The story of the Dutch stalker victim explains vividly what a person affected by digital and physical harassment thinks and feels, the consequences for mental and physical health and how helpless you can be in a situation where an anonymous enemy puts you on a digital pillory and ridicules you in front of the public or even attacks you physically.

Stalkers can easily find a vast amount of information on the Internet for their sneaky attempts to invade other people’s privacy. The following list contains (without claiming to be complete) a selection of 35 categories with Internet services and apps that are used by many tech-savvy people:

If you use 2 to 3 Internet services or apps in each of these 35 categories, you will have 70 to 105 accounts for which user IDs, passwords, e-mail addresses, security questions and possibly other data required by the provider must be managed – and in such a way that they are not accessible to unauthorized third parties including potential stalkers and other criminals.

Digital natives who use Internet services and smartphone apps particularly extensively are likely to quickly end up with something in the order of 200 to 300 accounts. The access data for this unmanageable jumble of more or less important Internet services and apps must be organized and kept up to date in order to protect your privacy from stalkers.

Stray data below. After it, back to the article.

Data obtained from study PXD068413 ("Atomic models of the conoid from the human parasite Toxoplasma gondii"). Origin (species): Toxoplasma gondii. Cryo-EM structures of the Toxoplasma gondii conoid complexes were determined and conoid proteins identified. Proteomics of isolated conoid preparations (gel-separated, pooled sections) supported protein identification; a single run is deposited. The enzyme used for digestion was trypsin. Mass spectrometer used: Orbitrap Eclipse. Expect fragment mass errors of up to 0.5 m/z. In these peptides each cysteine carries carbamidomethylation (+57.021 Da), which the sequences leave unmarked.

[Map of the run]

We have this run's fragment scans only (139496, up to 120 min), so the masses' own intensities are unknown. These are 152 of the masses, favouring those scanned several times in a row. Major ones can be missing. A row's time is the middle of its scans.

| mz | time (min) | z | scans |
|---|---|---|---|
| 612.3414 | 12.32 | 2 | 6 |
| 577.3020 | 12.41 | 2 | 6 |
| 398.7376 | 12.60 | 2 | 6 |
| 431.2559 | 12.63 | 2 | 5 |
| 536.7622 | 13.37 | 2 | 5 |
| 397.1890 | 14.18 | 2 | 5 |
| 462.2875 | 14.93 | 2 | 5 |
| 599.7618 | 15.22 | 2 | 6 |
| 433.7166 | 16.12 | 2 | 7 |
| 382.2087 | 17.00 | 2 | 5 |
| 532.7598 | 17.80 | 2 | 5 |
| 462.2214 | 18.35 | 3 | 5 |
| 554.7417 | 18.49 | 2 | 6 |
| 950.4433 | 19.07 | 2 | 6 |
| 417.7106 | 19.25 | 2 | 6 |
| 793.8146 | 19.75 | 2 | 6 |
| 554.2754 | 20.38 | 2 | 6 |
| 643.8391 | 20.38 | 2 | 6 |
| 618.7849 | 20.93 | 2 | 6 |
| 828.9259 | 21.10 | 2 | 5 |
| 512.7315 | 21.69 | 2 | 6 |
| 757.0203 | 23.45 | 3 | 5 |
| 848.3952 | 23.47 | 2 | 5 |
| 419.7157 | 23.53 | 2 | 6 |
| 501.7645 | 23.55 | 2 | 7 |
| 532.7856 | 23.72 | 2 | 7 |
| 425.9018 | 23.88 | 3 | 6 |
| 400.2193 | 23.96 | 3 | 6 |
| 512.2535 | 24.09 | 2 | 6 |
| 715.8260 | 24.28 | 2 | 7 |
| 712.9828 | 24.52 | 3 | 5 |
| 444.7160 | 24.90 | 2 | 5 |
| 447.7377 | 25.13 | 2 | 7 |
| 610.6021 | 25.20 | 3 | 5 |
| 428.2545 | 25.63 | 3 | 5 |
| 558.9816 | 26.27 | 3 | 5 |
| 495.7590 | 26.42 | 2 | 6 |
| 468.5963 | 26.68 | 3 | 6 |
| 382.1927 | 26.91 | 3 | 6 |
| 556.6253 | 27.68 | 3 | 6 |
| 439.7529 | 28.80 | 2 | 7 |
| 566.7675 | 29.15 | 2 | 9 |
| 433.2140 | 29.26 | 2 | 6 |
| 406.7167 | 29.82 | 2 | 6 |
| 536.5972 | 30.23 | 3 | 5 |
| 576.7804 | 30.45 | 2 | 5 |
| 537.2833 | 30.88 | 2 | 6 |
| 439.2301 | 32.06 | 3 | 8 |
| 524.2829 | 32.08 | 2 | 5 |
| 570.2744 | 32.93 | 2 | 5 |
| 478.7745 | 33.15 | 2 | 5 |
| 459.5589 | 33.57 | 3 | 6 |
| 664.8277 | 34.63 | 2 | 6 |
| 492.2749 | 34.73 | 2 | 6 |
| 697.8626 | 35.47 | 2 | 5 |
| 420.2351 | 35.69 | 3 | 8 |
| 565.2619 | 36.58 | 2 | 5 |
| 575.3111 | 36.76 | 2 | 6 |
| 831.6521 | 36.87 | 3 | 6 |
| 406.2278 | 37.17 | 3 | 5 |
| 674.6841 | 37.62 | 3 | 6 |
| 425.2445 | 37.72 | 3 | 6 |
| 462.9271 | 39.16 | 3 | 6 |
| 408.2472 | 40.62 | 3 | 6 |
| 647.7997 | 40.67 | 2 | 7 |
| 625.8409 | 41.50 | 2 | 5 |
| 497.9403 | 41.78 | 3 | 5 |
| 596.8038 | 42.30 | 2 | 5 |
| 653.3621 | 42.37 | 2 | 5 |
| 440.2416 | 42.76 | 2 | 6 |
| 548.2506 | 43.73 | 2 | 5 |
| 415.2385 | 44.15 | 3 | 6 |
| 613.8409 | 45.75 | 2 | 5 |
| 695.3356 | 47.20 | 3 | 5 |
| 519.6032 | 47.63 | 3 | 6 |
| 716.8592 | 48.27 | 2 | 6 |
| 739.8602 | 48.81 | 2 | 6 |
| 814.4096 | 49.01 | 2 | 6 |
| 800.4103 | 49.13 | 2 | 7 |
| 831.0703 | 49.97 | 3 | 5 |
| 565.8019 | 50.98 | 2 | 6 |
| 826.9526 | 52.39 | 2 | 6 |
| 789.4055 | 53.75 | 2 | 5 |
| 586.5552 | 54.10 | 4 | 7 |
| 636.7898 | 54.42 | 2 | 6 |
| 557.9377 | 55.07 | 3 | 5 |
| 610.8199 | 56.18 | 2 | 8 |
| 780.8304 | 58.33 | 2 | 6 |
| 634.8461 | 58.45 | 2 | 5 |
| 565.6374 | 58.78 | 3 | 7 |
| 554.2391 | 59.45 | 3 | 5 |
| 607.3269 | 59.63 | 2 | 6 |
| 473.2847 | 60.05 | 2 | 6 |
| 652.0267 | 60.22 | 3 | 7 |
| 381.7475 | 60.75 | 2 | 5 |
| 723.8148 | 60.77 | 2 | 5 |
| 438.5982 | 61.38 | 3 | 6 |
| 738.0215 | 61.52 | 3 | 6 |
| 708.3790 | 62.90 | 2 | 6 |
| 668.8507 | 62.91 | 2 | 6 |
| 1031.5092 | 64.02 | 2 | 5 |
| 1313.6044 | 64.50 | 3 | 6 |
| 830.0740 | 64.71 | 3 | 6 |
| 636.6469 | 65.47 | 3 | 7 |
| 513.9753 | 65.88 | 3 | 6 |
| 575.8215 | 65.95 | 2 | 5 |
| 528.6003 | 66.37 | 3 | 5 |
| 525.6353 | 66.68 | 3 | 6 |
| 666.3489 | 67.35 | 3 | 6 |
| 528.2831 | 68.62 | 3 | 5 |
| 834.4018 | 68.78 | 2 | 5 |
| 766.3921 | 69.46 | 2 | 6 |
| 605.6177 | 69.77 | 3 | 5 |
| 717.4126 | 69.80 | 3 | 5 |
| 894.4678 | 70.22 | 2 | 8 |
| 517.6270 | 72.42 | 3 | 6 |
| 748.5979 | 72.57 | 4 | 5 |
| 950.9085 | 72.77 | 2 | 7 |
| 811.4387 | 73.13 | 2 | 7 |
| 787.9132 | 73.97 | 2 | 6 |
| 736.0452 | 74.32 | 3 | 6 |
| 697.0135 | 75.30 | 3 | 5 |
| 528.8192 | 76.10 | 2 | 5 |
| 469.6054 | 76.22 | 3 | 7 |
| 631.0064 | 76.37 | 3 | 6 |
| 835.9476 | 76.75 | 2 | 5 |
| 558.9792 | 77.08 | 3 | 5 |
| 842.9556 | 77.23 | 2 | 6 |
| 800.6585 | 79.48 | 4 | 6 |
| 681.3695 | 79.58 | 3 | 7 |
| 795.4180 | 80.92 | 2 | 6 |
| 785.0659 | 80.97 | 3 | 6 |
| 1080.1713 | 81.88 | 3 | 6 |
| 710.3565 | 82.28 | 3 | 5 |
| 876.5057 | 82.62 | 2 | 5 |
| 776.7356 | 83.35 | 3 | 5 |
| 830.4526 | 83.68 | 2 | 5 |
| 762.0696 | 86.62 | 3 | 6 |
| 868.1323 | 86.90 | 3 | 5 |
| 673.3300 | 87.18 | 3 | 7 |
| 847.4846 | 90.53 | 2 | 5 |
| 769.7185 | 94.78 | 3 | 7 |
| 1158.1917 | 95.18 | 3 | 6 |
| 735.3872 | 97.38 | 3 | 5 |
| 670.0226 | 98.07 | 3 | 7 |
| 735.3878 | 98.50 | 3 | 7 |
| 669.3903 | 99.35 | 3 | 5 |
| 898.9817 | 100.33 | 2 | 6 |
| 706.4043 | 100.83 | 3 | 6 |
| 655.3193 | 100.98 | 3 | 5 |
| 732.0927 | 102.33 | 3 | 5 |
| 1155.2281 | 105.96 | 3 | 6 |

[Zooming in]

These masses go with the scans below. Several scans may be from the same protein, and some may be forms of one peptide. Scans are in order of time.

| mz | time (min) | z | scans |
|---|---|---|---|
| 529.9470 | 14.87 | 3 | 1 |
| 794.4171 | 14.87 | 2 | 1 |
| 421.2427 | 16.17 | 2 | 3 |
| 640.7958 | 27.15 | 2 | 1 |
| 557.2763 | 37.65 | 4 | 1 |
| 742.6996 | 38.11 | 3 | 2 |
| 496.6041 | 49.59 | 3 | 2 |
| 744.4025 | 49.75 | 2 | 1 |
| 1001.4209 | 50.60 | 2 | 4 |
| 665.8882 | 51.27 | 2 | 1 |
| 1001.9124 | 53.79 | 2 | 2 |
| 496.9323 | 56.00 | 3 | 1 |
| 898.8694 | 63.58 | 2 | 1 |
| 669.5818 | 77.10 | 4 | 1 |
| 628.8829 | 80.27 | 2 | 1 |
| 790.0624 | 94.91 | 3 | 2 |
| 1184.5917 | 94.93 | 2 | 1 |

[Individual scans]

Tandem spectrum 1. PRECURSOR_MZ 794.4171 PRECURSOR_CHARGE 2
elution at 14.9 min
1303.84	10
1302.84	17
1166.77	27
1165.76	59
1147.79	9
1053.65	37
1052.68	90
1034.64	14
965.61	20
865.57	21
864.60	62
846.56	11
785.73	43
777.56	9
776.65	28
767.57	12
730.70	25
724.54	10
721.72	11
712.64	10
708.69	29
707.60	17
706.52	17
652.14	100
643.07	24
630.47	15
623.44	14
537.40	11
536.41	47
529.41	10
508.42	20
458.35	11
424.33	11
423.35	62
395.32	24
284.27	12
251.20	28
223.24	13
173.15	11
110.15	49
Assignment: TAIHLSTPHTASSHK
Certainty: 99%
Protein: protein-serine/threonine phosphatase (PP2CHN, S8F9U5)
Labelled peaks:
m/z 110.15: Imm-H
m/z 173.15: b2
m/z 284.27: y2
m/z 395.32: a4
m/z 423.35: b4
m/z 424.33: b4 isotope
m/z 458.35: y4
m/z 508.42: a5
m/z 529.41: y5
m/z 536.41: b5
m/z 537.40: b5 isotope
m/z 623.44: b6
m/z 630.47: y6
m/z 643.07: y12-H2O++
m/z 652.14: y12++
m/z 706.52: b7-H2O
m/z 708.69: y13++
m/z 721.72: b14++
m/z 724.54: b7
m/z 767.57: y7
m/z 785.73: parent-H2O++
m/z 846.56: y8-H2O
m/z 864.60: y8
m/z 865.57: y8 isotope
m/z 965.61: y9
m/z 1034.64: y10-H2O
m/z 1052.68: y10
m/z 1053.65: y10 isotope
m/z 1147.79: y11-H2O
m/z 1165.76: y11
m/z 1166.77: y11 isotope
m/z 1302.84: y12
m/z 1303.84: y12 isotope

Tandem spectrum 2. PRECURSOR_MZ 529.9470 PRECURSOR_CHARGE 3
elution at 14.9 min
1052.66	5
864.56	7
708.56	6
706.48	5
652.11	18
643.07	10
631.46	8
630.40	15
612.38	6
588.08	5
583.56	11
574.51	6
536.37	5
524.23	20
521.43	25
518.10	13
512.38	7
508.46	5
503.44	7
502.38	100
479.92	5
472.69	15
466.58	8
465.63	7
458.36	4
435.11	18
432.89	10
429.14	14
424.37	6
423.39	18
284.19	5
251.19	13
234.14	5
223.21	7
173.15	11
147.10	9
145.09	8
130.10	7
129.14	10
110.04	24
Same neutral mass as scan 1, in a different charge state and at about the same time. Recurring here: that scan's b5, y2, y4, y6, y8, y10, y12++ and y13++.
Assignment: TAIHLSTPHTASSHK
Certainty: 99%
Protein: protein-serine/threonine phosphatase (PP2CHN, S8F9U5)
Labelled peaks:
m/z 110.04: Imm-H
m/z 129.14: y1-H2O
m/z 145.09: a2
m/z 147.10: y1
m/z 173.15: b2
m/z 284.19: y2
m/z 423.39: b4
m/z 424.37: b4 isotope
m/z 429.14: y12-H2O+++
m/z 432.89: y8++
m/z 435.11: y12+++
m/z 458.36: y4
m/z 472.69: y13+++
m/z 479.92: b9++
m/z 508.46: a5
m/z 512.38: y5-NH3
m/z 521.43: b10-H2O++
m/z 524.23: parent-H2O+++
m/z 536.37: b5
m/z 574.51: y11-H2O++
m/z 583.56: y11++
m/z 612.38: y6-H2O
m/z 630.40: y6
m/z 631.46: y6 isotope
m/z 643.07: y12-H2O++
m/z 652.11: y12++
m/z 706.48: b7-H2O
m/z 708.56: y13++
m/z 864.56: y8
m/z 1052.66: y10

But there is even worse news particularly for those people who use social media platforms intensively because these platforms create an additional threat layer for our privacy. Social media platforms are nothing else than huge engines for targeted, personalized advertising to users. In order to execute their business model, social media platforms perform comprehensive social behavioral control. This means in practice they record each and every single interaction, every click, like, comment, post, share, even the time you spend on reading certain postings in real-time. They analyze this information and use it to keep their users as long as possible on the platform and motivate them to perform as many interactions as possible which serve then again as source for data recording and distribution of advertising. Social media platforms like Facebook, Instagram or Twitter and Search machines such as Google or Bing are the biggest sources for stalkers where they find the munition for their machinations.